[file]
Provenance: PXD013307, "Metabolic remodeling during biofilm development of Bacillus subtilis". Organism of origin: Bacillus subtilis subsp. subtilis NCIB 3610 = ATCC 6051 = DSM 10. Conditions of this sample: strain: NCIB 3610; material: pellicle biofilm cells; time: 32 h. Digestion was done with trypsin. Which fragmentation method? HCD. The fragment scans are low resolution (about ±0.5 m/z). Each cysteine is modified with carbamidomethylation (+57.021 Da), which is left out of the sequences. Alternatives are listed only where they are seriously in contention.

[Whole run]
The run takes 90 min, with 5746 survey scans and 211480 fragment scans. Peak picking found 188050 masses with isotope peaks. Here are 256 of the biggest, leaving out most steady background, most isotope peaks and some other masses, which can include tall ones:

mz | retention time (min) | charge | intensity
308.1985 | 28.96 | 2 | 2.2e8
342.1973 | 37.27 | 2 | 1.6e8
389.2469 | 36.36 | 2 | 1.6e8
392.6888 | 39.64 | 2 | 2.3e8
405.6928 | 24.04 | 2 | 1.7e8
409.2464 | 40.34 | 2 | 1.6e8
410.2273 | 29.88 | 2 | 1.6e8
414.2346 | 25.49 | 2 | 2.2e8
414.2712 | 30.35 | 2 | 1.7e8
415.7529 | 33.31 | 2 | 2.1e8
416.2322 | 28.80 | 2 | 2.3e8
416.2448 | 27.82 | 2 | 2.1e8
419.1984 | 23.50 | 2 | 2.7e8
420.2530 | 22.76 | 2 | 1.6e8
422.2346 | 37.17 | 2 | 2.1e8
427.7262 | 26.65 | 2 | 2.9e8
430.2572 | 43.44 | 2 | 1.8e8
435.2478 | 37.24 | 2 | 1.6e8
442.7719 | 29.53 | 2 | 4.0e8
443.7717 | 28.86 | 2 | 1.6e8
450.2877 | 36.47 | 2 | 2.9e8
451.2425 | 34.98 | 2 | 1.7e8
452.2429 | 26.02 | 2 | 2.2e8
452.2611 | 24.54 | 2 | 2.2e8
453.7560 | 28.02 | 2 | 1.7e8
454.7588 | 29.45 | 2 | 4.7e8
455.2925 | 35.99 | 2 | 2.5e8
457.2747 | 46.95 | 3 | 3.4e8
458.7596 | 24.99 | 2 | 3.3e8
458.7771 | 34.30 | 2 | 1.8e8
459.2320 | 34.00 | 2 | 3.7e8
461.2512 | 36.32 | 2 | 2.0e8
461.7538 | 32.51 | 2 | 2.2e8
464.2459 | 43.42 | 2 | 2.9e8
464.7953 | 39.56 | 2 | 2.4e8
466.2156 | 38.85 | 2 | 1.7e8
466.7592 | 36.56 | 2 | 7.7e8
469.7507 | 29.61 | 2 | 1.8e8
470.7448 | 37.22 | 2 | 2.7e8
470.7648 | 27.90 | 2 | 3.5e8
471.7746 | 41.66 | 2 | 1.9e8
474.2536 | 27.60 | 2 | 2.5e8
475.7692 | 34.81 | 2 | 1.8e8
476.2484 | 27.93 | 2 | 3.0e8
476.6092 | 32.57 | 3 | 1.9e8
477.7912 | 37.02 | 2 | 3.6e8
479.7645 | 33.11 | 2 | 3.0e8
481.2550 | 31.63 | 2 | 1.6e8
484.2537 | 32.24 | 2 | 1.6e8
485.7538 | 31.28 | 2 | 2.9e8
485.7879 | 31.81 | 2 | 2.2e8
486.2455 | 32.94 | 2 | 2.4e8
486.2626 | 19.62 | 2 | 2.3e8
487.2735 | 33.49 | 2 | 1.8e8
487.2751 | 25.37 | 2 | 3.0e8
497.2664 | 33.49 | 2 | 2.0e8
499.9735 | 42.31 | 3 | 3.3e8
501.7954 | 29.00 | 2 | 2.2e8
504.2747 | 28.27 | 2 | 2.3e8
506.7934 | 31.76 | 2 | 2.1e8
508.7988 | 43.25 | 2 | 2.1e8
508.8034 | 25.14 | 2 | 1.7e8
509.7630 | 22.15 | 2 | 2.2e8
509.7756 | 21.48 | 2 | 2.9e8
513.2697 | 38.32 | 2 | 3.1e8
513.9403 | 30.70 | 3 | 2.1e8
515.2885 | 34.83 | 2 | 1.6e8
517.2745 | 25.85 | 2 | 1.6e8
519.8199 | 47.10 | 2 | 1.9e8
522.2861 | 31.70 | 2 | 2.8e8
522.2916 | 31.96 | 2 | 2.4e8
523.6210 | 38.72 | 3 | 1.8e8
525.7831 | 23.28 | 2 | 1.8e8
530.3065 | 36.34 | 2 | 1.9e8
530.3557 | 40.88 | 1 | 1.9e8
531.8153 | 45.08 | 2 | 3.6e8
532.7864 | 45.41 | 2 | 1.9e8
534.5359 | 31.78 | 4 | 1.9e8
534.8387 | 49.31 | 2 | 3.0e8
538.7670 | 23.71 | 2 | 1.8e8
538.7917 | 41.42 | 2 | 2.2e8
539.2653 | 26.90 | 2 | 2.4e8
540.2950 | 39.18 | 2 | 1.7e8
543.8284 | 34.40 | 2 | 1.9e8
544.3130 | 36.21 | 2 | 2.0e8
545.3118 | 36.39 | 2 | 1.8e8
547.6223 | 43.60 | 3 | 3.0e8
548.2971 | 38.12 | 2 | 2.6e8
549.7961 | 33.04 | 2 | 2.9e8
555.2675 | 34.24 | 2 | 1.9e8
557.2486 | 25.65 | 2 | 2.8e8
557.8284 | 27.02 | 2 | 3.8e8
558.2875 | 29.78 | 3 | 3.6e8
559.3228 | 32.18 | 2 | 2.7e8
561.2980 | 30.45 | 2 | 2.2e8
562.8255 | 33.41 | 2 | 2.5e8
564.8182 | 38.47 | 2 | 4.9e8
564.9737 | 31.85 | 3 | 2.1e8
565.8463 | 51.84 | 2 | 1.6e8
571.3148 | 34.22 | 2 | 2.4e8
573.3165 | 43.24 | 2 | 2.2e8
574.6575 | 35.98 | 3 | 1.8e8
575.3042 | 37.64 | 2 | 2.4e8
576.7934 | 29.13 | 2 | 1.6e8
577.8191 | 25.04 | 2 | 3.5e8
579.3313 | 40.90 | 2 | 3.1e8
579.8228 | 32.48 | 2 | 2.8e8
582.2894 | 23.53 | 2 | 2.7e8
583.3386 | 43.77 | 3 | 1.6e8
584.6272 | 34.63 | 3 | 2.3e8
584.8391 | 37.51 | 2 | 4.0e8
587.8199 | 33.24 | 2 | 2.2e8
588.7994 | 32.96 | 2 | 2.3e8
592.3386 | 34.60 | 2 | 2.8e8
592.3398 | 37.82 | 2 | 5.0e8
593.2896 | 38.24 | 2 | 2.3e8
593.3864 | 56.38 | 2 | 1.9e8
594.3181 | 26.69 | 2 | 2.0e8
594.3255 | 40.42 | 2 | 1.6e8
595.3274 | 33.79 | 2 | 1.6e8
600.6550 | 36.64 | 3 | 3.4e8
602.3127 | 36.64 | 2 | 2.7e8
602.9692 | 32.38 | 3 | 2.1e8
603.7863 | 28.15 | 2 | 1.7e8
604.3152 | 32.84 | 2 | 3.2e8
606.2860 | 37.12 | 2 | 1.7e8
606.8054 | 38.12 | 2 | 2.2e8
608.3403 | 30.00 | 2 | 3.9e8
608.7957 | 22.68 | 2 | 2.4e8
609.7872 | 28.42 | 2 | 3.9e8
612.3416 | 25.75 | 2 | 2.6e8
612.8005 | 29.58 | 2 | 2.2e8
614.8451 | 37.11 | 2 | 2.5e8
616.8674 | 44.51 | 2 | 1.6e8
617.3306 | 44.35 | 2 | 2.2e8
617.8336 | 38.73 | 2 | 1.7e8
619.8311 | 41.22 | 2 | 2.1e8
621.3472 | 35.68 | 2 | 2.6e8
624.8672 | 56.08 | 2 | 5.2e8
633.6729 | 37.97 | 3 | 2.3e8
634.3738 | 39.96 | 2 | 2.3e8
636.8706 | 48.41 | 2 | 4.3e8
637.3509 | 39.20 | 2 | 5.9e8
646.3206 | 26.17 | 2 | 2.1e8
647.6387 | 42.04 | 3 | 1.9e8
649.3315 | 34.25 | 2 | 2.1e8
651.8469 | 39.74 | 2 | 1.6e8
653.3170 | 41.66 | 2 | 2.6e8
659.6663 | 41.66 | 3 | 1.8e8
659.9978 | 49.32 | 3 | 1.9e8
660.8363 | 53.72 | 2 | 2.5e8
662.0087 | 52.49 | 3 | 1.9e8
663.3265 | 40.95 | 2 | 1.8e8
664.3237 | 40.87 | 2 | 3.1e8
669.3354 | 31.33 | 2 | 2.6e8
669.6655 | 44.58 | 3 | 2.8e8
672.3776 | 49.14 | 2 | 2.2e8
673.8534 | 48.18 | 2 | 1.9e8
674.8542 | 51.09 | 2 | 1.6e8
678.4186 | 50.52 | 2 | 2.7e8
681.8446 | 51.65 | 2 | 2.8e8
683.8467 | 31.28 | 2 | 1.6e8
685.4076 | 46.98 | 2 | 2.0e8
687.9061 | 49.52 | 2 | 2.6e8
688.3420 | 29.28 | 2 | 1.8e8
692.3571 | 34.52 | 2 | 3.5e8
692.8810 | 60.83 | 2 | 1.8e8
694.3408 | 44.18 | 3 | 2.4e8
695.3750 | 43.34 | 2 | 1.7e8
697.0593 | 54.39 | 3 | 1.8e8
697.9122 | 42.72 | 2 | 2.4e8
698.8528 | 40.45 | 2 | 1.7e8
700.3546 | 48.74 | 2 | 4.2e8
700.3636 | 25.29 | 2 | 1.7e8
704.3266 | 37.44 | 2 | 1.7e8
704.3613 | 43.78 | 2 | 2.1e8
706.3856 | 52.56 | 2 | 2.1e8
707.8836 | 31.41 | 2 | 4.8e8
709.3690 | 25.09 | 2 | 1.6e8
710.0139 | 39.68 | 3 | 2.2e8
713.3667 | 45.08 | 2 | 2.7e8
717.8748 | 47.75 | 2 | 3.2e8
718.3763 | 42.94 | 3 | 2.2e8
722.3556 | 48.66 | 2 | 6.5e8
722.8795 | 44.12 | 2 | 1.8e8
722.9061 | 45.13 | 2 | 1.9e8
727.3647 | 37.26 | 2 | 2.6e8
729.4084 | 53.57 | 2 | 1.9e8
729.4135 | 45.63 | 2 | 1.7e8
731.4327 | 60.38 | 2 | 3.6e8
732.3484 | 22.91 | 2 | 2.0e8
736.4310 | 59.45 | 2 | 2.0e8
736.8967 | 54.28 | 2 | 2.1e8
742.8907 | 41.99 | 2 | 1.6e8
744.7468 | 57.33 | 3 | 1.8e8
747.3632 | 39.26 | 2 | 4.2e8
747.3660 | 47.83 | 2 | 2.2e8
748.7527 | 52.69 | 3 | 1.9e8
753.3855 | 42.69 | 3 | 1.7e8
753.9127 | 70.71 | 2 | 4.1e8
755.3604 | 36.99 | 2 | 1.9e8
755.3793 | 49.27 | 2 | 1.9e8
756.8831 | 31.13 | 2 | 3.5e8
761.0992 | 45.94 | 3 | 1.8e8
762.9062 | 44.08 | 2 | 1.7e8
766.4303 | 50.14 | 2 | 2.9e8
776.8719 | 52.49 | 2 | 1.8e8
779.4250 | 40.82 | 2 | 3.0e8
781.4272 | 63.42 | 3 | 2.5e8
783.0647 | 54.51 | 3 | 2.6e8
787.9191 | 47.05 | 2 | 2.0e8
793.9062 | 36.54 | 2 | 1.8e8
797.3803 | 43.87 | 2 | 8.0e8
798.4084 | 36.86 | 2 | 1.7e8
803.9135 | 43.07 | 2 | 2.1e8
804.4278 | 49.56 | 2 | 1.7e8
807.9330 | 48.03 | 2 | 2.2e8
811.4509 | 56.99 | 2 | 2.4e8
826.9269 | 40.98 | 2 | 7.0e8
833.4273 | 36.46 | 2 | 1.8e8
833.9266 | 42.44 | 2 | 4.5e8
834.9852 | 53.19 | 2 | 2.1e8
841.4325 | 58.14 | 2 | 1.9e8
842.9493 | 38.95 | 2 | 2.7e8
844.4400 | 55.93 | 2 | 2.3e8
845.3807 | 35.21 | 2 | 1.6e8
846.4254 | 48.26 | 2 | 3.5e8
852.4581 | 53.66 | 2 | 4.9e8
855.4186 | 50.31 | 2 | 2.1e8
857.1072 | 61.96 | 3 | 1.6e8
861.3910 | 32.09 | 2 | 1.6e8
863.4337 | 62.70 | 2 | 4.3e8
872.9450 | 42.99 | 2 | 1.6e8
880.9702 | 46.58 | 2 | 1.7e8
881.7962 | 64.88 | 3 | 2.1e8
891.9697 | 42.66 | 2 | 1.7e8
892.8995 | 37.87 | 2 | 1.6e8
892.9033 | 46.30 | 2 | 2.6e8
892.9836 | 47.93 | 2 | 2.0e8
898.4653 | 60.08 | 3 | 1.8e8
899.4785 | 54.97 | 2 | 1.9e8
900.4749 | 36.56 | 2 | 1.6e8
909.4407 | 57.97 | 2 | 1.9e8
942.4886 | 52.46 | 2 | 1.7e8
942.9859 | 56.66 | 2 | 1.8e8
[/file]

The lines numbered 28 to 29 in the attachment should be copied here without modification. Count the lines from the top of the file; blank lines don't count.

452.2611 | 24.54 | 2 | 2.2e8
453.7560 | 28.02 | 2 | 1.7e8